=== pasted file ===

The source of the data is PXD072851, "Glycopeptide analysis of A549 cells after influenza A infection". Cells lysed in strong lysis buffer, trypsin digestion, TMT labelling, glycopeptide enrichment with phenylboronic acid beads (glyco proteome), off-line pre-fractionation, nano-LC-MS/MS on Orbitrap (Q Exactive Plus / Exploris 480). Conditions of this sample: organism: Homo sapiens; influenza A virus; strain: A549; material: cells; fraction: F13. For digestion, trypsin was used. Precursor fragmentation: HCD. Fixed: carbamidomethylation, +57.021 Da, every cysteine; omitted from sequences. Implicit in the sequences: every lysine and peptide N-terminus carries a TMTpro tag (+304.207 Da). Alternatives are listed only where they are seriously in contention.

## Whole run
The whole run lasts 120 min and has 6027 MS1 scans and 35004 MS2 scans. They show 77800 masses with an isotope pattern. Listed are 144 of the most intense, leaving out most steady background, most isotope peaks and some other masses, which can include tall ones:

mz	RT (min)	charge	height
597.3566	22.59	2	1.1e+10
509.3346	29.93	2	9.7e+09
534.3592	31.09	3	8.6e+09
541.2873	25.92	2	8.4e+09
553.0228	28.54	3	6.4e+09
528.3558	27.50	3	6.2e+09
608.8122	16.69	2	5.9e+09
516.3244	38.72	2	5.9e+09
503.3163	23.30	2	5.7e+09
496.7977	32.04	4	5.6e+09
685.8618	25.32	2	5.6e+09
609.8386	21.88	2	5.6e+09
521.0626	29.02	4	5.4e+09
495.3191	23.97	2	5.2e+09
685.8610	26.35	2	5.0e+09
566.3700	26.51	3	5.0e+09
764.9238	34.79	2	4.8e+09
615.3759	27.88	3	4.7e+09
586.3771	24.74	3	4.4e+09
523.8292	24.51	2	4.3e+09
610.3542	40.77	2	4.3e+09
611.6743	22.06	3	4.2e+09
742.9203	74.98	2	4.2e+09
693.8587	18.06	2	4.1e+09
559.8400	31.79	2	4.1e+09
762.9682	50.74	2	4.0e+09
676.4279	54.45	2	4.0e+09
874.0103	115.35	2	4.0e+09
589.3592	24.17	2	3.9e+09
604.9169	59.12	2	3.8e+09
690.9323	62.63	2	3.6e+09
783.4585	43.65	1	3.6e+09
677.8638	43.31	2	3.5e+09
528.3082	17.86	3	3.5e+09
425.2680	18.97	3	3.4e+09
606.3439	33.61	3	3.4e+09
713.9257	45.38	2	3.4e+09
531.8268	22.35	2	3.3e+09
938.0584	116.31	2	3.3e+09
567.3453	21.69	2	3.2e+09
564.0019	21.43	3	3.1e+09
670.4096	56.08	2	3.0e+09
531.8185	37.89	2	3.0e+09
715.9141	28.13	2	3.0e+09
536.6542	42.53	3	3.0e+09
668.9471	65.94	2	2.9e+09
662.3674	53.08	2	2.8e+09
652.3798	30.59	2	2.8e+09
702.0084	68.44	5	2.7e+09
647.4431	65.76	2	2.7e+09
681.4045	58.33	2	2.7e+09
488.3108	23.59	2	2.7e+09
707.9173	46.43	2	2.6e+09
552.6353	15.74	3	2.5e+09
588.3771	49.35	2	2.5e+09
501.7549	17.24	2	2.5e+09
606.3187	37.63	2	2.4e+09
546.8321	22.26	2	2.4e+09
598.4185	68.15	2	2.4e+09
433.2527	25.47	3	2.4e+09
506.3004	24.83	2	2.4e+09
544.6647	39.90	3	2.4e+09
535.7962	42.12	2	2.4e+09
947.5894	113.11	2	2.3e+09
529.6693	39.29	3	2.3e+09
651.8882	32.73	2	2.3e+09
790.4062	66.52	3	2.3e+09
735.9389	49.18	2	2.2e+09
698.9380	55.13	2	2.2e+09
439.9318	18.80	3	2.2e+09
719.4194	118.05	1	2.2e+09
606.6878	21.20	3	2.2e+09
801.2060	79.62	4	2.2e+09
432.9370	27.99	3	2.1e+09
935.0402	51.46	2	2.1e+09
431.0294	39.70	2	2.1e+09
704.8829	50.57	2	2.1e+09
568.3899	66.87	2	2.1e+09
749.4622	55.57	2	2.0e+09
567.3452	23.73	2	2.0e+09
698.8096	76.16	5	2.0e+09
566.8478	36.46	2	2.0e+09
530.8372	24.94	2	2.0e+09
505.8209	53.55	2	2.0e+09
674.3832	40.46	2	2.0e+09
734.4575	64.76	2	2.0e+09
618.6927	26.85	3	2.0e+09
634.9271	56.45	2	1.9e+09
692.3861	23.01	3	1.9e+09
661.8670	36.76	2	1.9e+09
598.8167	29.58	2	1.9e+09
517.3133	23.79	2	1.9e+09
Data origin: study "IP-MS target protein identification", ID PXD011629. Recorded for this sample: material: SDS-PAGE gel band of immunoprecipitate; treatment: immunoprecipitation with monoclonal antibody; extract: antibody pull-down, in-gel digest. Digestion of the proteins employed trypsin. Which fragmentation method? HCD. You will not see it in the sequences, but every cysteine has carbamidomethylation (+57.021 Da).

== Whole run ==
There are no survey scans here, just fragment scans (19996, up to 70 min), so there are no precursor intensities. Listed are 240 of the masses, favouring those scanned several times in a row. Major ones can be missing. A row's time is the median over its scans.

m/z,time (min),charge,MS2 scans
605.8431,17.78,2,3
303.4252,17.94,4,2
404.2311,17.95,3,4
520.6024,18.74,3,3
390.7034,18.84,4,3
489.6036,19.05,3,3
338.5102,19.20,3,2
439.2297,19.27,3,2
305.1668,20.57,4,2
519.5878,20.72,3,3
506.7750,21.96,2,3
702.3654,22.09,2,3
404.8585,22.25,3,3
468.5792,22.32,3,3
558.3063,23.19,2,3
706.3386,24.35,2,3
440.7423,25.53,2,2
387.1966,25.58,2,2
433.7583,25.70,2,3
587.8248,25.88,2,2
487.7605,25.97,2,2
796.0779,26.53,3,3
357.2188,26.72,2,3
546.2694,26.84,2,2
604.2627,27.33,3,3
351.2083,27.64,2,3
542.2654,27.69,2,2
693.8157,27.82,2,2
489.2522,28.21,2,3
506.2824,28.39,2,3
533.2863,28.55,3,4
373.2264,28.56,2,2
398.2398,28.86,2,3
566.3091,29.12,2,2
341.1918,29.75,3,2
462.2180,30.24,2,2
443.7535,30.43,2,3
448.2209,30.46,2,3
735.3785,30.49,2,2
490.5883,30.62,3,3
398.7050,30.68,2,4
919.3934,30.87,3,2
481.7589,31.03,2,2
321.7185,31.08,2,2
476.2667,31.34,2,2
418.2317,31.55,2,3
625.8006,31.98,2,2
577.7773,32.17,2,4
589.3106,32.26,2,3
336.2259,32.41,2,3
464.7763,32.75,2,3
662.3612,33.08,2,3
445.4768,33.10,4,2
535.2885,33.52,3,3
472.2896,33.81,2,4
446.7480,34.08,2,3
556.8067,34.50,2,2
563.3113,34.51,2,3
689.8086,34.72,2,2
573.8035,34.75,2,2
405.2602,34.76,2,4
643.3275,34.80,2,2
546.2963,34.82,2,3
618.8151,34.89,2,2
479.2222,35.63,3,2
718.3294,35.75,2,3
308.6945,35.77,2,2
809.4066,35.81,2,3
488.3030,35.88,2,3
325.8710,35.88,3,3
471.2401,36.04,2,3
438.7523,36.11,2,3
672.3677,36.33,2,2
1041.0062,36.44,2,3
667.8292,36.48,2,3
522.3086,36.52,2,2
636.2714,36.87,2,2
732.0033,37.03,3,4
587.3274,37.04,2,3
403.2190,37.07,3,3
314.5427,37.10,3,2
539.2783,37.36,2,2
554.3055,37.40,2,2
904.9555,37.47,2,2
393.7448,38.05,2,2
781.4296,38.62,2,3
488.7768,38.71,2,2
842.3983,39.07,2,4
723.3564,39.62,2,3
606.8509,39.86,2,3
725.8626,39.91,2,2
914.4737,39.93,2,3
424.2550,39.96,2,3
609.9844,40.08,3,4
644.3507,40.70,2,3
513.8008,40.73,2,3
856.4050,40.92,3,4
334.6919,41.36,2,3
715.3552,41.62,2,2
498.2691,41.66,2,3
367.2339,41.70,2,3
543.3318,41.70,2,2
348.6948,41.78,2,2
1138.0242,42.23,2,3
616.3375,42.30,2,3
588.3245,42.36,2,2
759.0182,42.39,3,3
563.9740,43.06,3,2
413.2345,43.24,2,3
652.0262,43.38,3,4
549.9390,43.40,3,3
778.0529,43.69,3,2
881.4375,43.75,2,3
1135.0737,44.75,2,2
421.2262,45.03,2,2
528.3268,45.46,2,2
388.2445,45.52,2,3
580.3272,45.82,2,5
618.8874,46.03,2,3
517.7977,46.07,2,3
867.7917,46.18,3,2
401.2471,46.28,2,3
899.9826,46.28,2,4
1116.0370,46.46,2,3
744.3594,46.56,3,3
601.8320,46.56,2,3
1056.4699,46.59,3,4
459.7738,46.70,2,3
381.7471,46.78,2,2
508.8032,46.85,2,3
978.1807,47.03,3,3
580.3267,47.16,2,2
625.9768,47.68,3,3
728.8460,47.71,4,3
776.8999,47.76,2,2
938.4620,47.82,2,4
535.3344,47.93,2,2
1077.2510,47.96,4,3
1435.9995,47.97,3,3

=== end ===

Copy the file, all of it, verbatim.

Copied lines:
The source of the data is PXD072851, "Glycopeptide analysis of A549 cells after influenza A infection". Cells lysed in strong lysis buffer, trypsin digestion, TMT labelling, glycopeptide enrichment with phenylboronic acid beads (glyco proteome), off-line pre-fractionation, nano-LC-MS/MS on Orbitrap (Q Exactive Plus / Exploris 480). Conditions of this sample: organism: Homo sapiens; influenza A virus; strain: A549; material: cells; fraction: F13. For digestion, trypsin was used. Precursor fragmentation: HCD. Fixed: carbamidomethylation, +57.021 Da, every cysteine; omitted from sequences. Implicit in the sequences: every lysine and peptide N-terminus carries a TMTpro tag (+304.207 Da). Alternatives are listed only where they are seriously in contention.

## Whole run
The whole run lasts 120 min and has 6027 MS1 scans and 35004 MS2 scans. They show 77800 masses with an isotope pattern. Listed are 144 of the most intense, leaving out most steady background, most isotope peaks and some other masses, which can include tall ones:

mz	RT (min)	charge	height
597.3566	22.59	2	1.1e+10
509.3346	29.93	2	9.7e+09
534.3592	31.09	3	8.6e+09
541.2873	25.92	2	8.4e+09
553.0228	28.54	3	6.4e+09
528.3558	27.50	3	6.2e+09
608.8122	16.69	2	5.9e+09
516.3244	38.72	2	5.9e+09
503.3163	23.30	2	5.7e+09
496.7977	32.04	4	5.6e+09
685.8618	25.32	2	5.6e+09
609.8386	21.88	2	5.6e+09
521.0626	29.02	4	5.4e+09
495.3191	23.97	2	5.2e+09
685.8610	26.35	2	5.0e+09
566.3700	26.51	3	5.0e+09
764.9238	34.79	2	4.8e+09
615.3759	27.88	3	4.7e+09
586.3771	24.74	3	4.4e+09
523.8292	24.51	2	4.3e+09
610.3542	40.77	2	4.3e+09
611.6743	22.06	3	4.2e+09
742.9203	74.98	2	4.2e+09
693.8587	18.06	2	4.1e+09
559.8400	31.79	2	4.1e+09
762.9682	50.74	2	4.0e+09
676.4279	54.45	2	4.0e+09
874.0103	115.35	2	4.0e+09
589.3592	24.17	2	3.9e+09
604.9169	59.12	2	3.8e+09
690.9323	62.63	2	3.6e+09
783.4585	43.65	1	3.6e+09
677.8638	43.31	2	3.5e+09
528.3082	17.86	3	3.5e+09
425.2680	18.97	3	3.4e+09
606.3439	33.61	3	3.4e+09
713.9257	45.38	2	3.4e+09
531.8268	22.35	2	3.3e+09
938.0584	116.31	2	3.3e+09
567.3453	21.69	2	3.2e+09
564.0019	21.43	3	3.1e+09
670.4096	56.08	2	3.0e+09
531.8185	37.89	2	3.0e+09
715.9141	28.13	2	3.0e+09
536.6542	42.53	3	3.0e+09
668.9471	65.94	2	2.9e+09
662.3674	53.08	2	2.8e+09
652.3798	30.59	2	2.8e+09
702.0084	68.44	5	2.7e+09
647.4431	65.76	2	2.7e+09
681.4045	58.33	2	2.7e+09
488.3108	23.59	2	2.7e+09
707.9173	46.43	2	2.6e+09
552.6353	15.74	3	2.5e+09
588.3771	49.35	2	2.5e+09
501.7549	17.24	2	2.5e+09
606.3187	37.63	2	2.4e+09
546.8321	22.26	2	2.4e+09
598.4185	68.15	2	2.4e+09
433.2527	25.47	3	2.4e+09
506.3004	24.83	2	2.4e+09
544.6647	39.90	3	2.4e+09
535.7962	42.12	2	2.4e+09
947.5894	113.11	2	2.3e+09
529.6693	39.29	3	2.3e+09
651.8882	32.73	2	2.3e+09
790.4062	66.52	3	2.3e+09
735.9389	49.18	2	2.2e+09
698.9380	55.13	2	2.2e+09
439.9318	18.80	3	2.2e+09
719.4194	118.05	1	2.2e+09
606.6878	21.20	3	2.2e+09
801.2060	79.62	4	2.2e+09
432.9370	27.99	3	2.1e+09
935.0402	51.46	2	2.1e+09
431.0294	39.70	2	2.1e+09
704.8829	50.57	2	2.1e+09
568.3899	66.87	2	2.1e+09
749.4622	55.57	2	2.0e+09
567.3452	23.73	2	2.0e+09
698.8096	76.16	5	2.0e+09
566.8478	36.46	2	2.0e+09
530.8372	24.94	2	2.0e+09
505.8209	53.55	2	2.0e+09
674.3832	40.46	2	2.0e+09
734.4575	64.76	2	2.0e+09
618.6927	26.85	3	2.0e+09
634.9271	56.45	2	1.9e+09
692.3861	23.01	3	1.9e+09
661.8670	36.76	2	1.9e+09
598.8167	29.58	2	1.9e+09
517.3133	23.79	2	1.9e+09
Data origin: study "IP-MS target protein identification", ID PXD011629. Recorded for this sample: material: SDS-PAGE gel band of immunoprecipitate; treatment: immunoprecipitation with monoclonal antibody; extract: antibody pull-down, in-gel digest. Digestion of the proteins employed trypsin. Which fragmentation method? HCD. You will not see it in the sequences, but every cysteine has carbamidomethylation (+57.021 Da).

== Whole run ==
There are no survey scans here, just fragment scans (19996, up to 70 min), so there are no precursor intensities. Listed are 240 of the masses, favouring those scanned several times in a row. Major ones can be missing. A row's time is the median over its scans.

m/z,time (min),charge,MS2 scans
605.8431,17.78,2,3
303.4252,17.94,4,2
404.2311,17.95,3,4
520.6024,18.74,3,3
390.7034,18.84,4,3
489.6036,19.05,3,3
338.5102,19.20,3,2
439.2297,19.27,3,2
305.1668,20.57,4,2
519.5878,20.72,3,3
506.7750,21.96,2,3
702.3654,22.09,2,3
404.8585,22.25,3,3
468.5792,22.32,3,3
558.3063,23.19,2,3
706.3386,24.35,2,3
440.7423,25.53,2,2
387.1966,25.58,2,2
433.7583,25.70,2,3
587.8248,25.88,2,2
487.7605,25.97,2,2
796.0779,26.53,3,3
357.2188,26.72,2,3
546.2694,26.84,2,2
604.2627,27.33,3,3
351.2083,27.64,2,3
542.2654,27.69,2,2
693.8157,27.82,2,2
489.2522,28.21,2,3
506.2824,28.39,2,3
533.2863,28.55,3,4
373.2264,28.56,2,2
398.2398,28.86,2,3
566.3091,29.12,2,2
341.1918,29.75,3,2
462.2180,30.24,2,2
443.7535,30.43,2,3
448.2209,30.46,2,3
735.3785,30.49,2,2
490.5883,30.62,3,3
398.7050,30.68,2,4
919.3934,30.87,3,2
481.7589,31.03,2,2
321.7185,31.08,2,2
476.2667,31.34,2,2
418.2317,31.55,2,3
625.8006,31.98,2,2
577.7773,32.17,2,4
589.3106,32.26,2,3
336.2259,32.41,2,3
464.7763,32.75,2,3
662.3612,33.08,2,3
445.4768,33.10,4,2
535.2885,33.52,3,3
472.2896,33.81,2,4
446.7480,34.08,2,3
556.8067,34.50,2,2
563.3113,34.51,2,3
689.8086,34.72,2,2
573.8035,34.75,2,2
405.2602,34.76,2,4
643.3275,34.80,2,2
546.2963,34.82,2,3
618.8151,34.89,2,2
479.2222,35.63,3,2
718.3294,35.75,2,3
308.6945,35.77,2,2
809.4066,35.81,2,3
488.3030,35.88,2,3
325.8710,35.88,3,3
471.2401,36.04,2,3
438.7523,36.11,2,3
672.3677,36.33,2,2
1041.0062,36.44,2,3
667.8292,36.48,2,3
522.3086,36.52,2,2
636.2714,36.87,2,2
732.0033,37.03,3,4
587.3274,37.04,2,3
403.2190,37.07,3,3
314.5427,37.10,3,2
539.2783,37.36,2,2
554.3055,37.40,2,2
904.9555,37.47,2,2
393.7448,38.05,2,2
781.4296,38.62,2,3
488.7768,38.71,2,2
842.3983,39.07,2,4
723.3564,39.62,2,3
606.8509,39.86,2,3
725.8626,39.91,2,2
914.4737,39.93,2,3
424.2550,39.96,2,3
609.9844,40.08,3,4
644.3507,40.70,2,3
513.8008,40.73,2,3
856.4050,40.92,3,4
334.6919,41.36,2,3
715.3552,41.62,2,2
498.2691,41.66,2,3
367.2339,41.70,2,3
543.3318,41.70,2,2
348.6948,41.78,2,2
1138.0242,42.23,2,3
616.3375,42.30,2,3
588.3245,42.36,2,2
759.0182,42.39,3,3
563.9740,43.06,3,2
413.2345,43.24,2,3
652.0262,43.38,3,4
549.9390,43.40,3,3
778.0529,43.69,3,2
881.4375,43.75,2,3
1135.0737,44.75,2,2
421.2262,45.03,2,2
528.3268,45.46,2,2
388.2445,45.52,2,3
580.3272,45.82,2,5
618.8874,46.03,2,3
517.7977,46.07,2,3
867.7917,46.18,3,2
401.2471,46.28,2,3
899.9826,46.28,2,4
1116.0370,46.46,2,3
744.3594,46.56,3,3
601.8320,46.56,2,3
1056.4699,46.59,3,4
459.7738,46.70,2,3
381.7471,46.78,2,2
508.8032,46.85,2,3
978.1807,47.03,3,3
580.3267,47.16,2,2
625.9768,47.68,3,3
728.8460,47.71,4,3
776.8999,47.76,2,2
938.4620,47.82,2,4
535.3344,47.93,2,2
1077.2510,47.96,4,3
1435.9995,47.97,3,3